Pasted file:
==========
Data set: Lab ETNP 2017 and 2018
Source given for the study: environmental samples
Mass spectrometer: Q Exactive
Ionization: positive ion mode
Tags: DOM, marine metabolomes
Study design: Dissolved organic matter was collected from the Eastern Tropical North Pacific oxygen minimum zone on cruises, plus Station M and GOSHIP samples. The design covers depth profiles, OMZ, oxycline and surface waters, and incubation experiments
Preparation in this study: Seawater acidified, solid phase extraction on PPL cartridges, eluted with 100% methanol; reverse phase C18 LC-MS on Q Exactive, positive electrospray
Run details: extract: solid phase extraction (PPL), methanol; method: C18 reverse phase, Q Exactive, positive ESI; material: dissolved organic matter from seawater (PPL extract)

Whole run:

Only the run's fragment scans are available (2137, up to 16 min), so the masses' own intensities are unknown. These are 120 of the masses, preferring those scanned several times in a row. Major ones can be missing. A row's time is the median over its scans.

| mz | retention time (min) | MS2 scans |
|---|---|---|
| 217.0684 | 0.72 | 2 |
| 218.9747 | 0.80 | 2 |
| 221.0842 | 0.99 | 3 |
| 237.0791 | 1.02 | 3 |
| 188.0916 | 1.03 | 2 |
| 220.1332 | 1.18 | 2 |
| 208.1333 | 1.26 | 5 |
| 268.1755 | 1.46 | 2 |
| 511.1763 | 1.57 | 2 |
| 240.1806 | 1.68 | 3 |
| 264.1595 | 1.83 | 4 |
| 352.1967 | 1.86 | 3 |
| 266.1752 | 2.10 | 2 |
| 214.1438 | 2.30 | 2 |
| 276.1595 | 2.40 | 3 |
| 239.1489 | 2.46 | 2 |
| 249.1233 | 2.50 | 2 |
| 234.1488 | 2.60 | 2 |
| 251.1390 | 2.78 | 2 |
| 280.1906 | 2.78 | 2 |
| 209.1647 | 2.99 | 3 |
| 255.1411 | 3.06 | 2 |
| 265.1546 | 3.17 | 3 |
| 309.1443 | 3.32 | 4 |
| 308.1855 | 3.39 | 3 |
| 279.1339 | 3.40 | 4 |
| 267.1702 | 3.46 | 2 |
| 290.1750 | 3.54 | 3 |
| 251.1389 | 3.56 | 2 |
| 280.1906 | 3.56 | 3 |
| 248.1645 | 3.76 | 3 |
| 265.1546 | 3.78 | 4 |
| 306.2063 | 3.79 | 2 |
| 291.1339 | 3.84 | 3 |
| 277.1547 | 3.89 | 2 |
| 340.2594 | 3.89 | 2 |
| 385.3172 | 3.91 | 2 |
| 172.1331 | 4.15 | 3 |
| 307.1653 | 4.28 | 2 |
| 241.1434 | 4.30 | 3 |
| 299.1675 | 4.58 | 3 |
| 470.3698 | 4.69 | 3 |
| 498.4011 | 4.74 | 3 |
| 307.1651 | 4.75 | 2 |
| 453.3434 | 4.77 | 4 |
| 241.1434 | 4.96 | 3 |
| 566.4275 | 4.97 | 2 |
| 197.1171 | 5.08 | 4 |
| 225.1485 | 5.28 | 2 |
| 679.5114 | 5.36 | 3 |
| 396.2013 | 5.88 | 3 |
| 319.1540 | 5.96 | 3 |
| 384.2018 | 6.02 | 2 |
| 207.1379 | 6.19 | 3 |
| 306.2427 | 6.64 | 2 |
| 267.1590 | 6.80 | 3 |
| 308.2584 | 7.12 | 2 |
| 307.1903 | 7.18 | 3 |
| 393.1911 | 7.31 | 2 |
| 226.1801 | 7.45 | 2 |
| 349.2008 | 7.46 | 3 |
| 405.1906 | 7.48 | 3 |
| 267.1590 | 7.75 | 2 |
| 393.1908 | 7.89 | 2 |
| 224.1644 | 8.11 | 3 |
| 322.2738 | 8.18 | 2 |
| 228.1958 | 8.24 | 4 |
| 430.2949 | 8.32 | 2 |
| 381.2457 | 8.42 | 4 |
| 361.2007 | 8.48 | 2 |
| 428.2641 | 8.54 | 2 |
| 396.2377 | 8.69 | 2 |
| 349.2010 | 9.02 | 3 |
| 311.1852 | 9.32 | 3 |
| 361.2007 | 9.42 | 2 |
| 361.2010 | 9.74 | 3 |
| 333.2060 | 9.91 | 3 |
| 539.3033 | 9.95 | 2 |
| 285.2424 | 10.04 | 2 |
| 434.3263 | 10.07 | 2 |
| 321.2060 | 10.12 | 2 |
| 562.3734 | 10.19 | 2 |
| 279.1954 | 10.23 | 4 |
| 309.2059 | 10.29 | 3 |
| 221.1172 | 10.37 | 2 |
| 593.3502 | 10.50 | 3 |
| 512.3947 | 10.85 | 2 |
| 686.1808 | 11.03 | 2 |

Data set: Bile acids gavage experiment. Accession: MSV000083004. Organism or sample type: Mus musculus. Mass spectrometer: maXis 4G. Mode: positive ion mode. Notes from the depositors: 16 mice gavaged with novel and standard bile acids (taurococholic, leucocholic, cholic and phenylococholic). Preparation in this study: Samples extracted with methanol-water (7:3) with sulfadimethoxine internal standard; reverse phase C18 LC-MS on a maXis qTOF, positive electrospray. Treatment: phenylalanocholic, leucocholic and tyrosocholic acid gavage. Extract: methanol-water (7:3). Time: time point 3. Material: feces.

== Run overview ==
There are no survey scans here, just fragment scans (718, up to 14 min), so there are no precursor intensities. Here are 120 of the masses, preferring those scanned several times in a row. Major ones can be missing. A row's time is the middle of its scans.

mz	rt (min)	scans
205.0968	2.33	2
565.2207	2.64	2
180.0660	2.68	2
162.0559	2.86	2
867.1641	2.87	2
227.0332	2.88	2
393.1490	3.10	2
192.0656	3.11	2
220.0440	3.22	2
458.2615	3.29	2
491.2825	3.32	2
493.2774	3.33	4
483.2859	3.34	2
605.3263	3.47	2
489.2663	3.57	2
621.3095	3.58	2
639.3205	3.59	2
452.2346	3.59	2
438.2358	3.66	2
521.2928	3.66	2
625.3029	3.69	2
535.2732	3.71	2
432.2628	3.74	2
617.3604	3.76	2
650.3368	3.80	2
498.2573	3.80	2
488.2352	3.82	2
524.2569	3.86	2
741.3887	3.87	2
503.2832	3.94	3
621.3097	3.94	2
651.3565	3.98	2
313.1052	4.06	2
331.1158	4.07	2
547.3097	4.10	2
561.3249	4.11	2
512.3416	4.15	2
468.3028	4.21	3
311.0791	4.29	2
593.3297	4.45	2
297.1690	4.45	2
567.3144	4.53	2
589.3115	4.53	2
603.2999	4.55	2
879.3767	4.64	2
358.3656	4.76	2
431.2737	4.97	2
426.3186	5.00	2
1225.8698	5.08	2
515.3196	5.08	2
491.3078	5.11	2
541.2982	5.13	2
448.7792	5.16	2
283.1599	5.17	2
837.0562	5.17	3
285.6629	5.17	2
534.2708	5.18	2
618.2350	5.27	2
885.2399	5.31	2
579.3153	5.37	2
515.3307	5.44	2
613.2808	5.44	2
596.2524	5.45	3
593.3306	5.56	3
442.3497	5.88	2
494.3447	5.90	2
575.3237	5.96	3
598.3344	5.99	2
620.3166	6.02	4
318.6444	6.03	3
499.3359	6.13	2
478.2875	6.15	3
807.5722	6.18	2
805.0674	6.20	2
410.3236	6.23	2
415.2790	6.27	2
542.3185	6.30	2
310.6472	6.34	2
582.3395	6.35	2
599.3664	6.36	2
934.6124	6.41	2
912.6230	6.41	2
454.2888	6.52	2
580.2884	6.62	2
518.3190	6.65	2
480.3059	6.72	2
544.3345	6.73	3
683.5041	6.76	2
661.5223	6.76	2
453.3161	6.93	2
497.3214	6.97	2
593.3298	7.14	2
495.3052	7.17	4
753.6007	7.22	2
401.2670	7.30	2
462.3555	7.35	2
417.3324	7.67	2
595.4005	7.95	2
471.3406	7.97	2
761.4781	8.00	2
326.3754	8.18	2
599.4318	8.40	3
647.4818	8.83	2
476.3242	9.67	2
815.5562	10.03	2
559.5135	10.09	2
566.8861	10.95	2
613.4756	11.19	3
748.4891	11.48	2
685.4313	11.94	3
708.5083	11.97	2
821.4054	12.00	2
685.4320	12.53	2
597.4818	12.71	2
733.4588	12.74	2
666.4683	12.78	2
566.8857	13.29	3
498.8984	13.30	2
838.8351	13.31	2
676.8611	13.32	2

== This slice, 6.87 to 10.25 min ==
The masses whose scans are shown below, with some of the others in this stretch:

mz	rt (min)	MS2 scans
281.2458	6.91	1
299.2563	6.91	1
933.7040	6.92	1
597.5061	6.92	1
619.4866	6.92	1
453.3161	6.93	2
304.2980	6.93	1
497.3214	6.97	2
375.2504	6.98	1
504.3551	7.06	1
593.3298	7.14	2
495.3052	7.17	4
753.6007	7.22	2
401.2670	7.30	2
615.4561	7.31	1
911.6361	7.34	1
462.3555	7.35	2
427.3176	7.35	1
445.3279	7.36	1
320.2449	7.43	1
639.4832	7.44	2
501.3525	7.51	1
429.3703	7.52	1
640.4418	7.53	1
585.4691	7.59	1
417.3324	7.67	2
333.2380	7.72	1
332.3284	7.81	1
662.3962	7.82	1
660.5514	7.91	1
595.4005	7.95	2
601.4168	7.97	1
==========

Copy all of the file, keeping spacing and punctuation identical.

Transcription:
Data set: Lab ETNP 2017 and 2018
Source given for the study: environmental samples
Mass spectrometer: Q Exactive
Ionization: positive ion mode
Tags: DOM, marine metabolomes
Study design: Dissolved organic matter was collected from the Eastern Tropical North Pacific oxygen minimum zone on cruises, plus Station M and GOSHIP samples. The design covers depth profiles, OMZ, oxycline and surface waters, and incubation experiments
Preparation in this study: Seawater acidified, solid phase extraction on PPL cartridges, eluted with 100% methanol; reverse phase C18 LC-MS on Q Exactive, positive electrospray
Run details: extract: solid phase extraction (PPL), methanol; method: C18 reverse phase, Q Exactive, positive ESI; material: dissolved organic matter from seawater (PPL extract)

Whole run:

Only the run's fragment scans are available (2137, up to 16 min), so the masses' own intensities are unknown. These are 120 of the masses, preferring those scanned several times in a row. Major ones can be missing. A row's time is the median over its scans.

| mz | retention time (min) | MS2 scans |
|---|---|---|
| 217.0684 | 0.72 | 2 |
| 218.9747 | 0.80 | 2 |
| 221.0842 | 0.99 | 3 |
| 237.0791 | 1.02 | 3 |
| 188.0916 | 1.03 | 2 |
| 220.1332 | 1.18 | 2 |
| 208.1333 | 1.26 | 5 |
| 268.1755 | 1.46 | 2 |
| 511.1763 | 1.57 | 2 |
| 240.1806 | 1.68 | 3 |
| 264.1595 | 1.83 | 4 |
| 352.1967 | 1.86 | 3 |
| 266.1752 | 2.10 | 2 |
| 214.1438 | 2.30 | 2 |
| 276.1595 | 2.40 | 3 |
| 239.1489 | 2.46 | 2 |
| 249.1233 | 2.50 | 2 |
| 234.1488 | 2.60 | 2 |
| 251.1390 | 2.78 | 2 |
| 280.1906 | 2.78 | 2 |
| 209.1647 | 2.99 | 3 |
| 255.1411 | 3.06 | 2 |
| 265.1546 | 3.17 | 3 |
| 309.1443 | 3.32 | 4 |
| 308.1855 | 3.39 | 3 |
| 279.1339 | 3.40 | 4 |
| 267.1702 | 3.46 | 2 |
| 290.1750 | 3.54 | 3 |
| 251.1389 | 3.56 | 2 |
| 280.1906 | 3.56 | 3 |
| 248.1645 | 3.76 | 3 |
| 265.1546 | 3.78 | 4 |
| 306.2063 | 3.79 | 2 |
| 291.1339 | 3.84 | 3 |
| 277.1547 | 3.89 | 2 |
| 340.2594 | 3.89 | 2 |
| 385.3172 | 3.91 | 2 |
| 172.1331 | 4.15 | 3 |
| 307.1653 | 4.28 | 2 |
| 241.1434 | 4.30 | 3 |
| 299.1675 | 4.58 | 3 |
| 470.3698 | 4.69 | 3 |
| 498.4011 | 4.74 | 3 |
| 307.1651 | 4.75 | 2 |
| 453.3434 | 4.77 | 4 |
| 241.1434 | 4.96 | 3 |
| 566.4275 | 4.97 | 2 |
| 197.1171 | 5.08 | 4 |
| 225.1485 | 5.28 | 2 |
| 679.5114 | 5.36 | 3 |
| 396.2013 | 5.88 | 3 |
| 319.1540 | 5.96 | 3 |
| 384.2018 | 6.02 | 2 |
| 207.1379 | 6.19 | 3 |
| 306.2427 | 6.64 | 2 |
| 267.1590 | 6.80 | 3 |
| 308.2584 | 7.12 | 2 |
| 307.1903 | 7.18 | 3 |
| 393.1911 | 7.31 | 2 |
| 226.1801 | 7.45 | 2 |
| 349.2008 | 7.46 | 3 |
| 405.1906 | 7.48 | 3 |
| 267.1590 | 7.75 | 2 |
| 393.1908 | 7.89 | 2 |
| 224.1644 | 8.11 | 3 |
| 322.2738 | 8.18 | 2 |
| 228.1958 | 8.24 | 4 |
| 430.2949 | 8.32 | 2 |
| 381.2457 | 8.42 | 4 |
| 361.2007 | 8.48 | 2 |
| 428.2641 | 8.54 | 2 |
| 396.2377 | 8.69 | 2 |
| 349.2010 | 9.02 | 3 |
| 311.1852 | 9.32 | 3 |
| 361.2007 | 9.42 | 2 |
| 361.2010 | 9.74 | 3 |
| 333.2060 | 9.91 | 3 |
| 539.3033 | 9.95 | 2 |
| 285.2424 | 10.04 | 2 |
| 434.3263 | 10.07 | 2 |
| 321.2060 | 10.12 | 2 |
| 562.3734 | 10.19 | 2 |
| 279.1954 | 10.23 | 4 |
| 309.2059 | 10.29 | 3 |
| 221.1172 | 10.37 | 2 |
| 593.3502 | 10.50 | 3 |
| 512.3947 | 10.85 | 2 |
| 686.1808 | 11.03 | 2 |

Data set: Bile acids gavage experiment. Accession: MSV000083004. Organism or sample type: Mus musculus. Mass spectrometer: maXis 4G. Mode: positive ion mode. Notes from the depositors: 16 mice gavaged with novel and standard bile acids (taurococholic, leucocholic, cholic and phenylococholic). Preparation in this study: Samples extracted with methanol-water (7:3) with sulfadimethoxine internal standard; reverse phase C18 LC-MS on a maXis qTOF, positive electrospray. Treatment: phenylalanocholic, leucocholic and tyrosocholic acid gavage. Extract: methanol-water (7:3). Time: time point 3. Material: feces.

== Run overview ==
There are no survey scans here, just fragment scans (718, up to 14 min), so there are no precursor intensities. Here are 120 of the masses, preferring those scanned several times in a row. Major ones can be missing. A row's time is the middle of its scans.

mz	rt (min)	scans
205.0968	2.33	2
565.2207	2.64	2
180.0660	2.68	2
162.0559	2.86	2
867.1641	2.87	2
227.0332	2.88	2
393.1490	3.10	2
192.0656	3.11	2
220.0440	3.22	2
458.2615	3.29	2
491.2825	3.32	2
493.2774	3.33	4
483.2859	3.34	2
605.3263	3.47	2
489.2663	3.57	2
621.3095	3.58	2
639.3205	3.59	2
452.2346	3.59	2
438.2358	3.66	2
521.2928	3.66	2
625.3029	3.69	2
535.2732	3.71	2
432.2628	3.74	2
617.3604	3.76	2
650.3368	3.80	2
498.2573	3.80	2
488.2352	3.82	2
524.2569	3.86	2
741.3887	3.87	2
503.2832	3.94	3
621.3097	3.94	2
651.3565	3.98	2
313.1052	4.06	2
331.1158	4.07	2
547.3097	4.10	2
561.3249	4.11	2
512.3416	4.15	2
468.3028	4.21	3
311.0791	4.29	2
593.3297	4.45	2
297.1690	4.45	2
567.3144	4.53	2
589.3115	4.53	2
603.2999	4.55	2
879.3767	4.64	2
358.3656	4.76	2
431.2737	4.97	2
426.3186	5.00	2
1225.8698	5.08	2
515.3196	5.08	2
491.3078	5.11	2
541.2982	5.13	2
448.7792	5.16	2
283.1599	5.17	2
837.0562	5.17	3
285.6629	5.17	2
534.2708	5.18	2
618.2350	5.27	2
885.2399	5.31	2
579.3153	5.37	2
515.3307	5.44	2
613.2808	5.44	2
596.2524	5.45	3
593.3306	5.56	3
442.3497	5.88	2
494.3447	5.90	2
575.3237	5.96	3
598.3344	5.99	2
620.3166	6.02	4
318.6444	6.03	3
499.3359	6.13	2
478.2875	6.15	3
807.5722	6.18	2
805.0674	6.20	2
410.3236	6.23	2
415.2790	6.27	2
542.3185	6.30	2
310.6472	6.34	2
582.3395	6.35	2
599.3664	6.36	2
934.6124	6.41	2
912.6230	6.41	2
454.2888	6.52	2
580.2884	6.62	2
518.3190	6.65	2
480.3059	6.72	2
544.3345	6.73	3
683.5041	6.76	2
661.5223	6.76	2
453.3161	6.93	2
497.3214	6.97	2
593.3298	7.14	2
495.3052	7.17	4
753.6007	7.22	2
401.2670	7.30	2
462.3555	7.35	2
417.3324	7.67	2
595.4005	7.95	2
471.3406	7.97	2
761.4781	8.00	2
326.3754	8.18	2
599.4318	8.40	3
647.4818	8.83	2
476.3242	9.67	2
815.5562	10.03	2
559.5135	10.09	2
566.8861	10.95	2
613.4756	11.19	3
748.4891	11.48	2
685.4313	11.94	3
708.5083	11.97	2
821.4054	12.00	2
685.4320	12.53	2
597.4818	12.71	2
733.4588	12.74	2
666.4683	12.78	2
566.8857	13.29	3
498.8984	13.30	2
838.8351	13.31	2
676.8611	13.32	2

== This slice, 6.87 to 10.25 min ==
The masses whose scans are shown below, with some of the others in this stretch:

mz	rt (min)	MS2 scans
281.2458	6.91	1
299.2563	6.91	1
933.7040	6.92	1
597.5061	6.92	1
619.4866	6.92	1
453.3161	6.93	2
304.2980	6.93	1
497.3214	6.97	2
375.2504	6.98	1
504.3551	7.06	1
593.3298	7.14	2
495.3052	7.17	4
753.6007	7.22	2
401.2670	7.30	2
615.4561	7.31	1
911.6361	7.34	1
462.3555	7.35	2
427.3176	7.35	1
445.3279	7.36	1
320.2449	7.43	1
639.4832	7.44	2
501.3525	7.51	1
429.3703	7.52	1
640.4418	7.53	1
585.4691	7.59	1
417.3324	7.67	2
333.2380	7.72	1
332.3284	7.81	1
662.3962	7.82	1
660.5514	7.91	1
595.4005	7.95	2
601.4168	7.97	1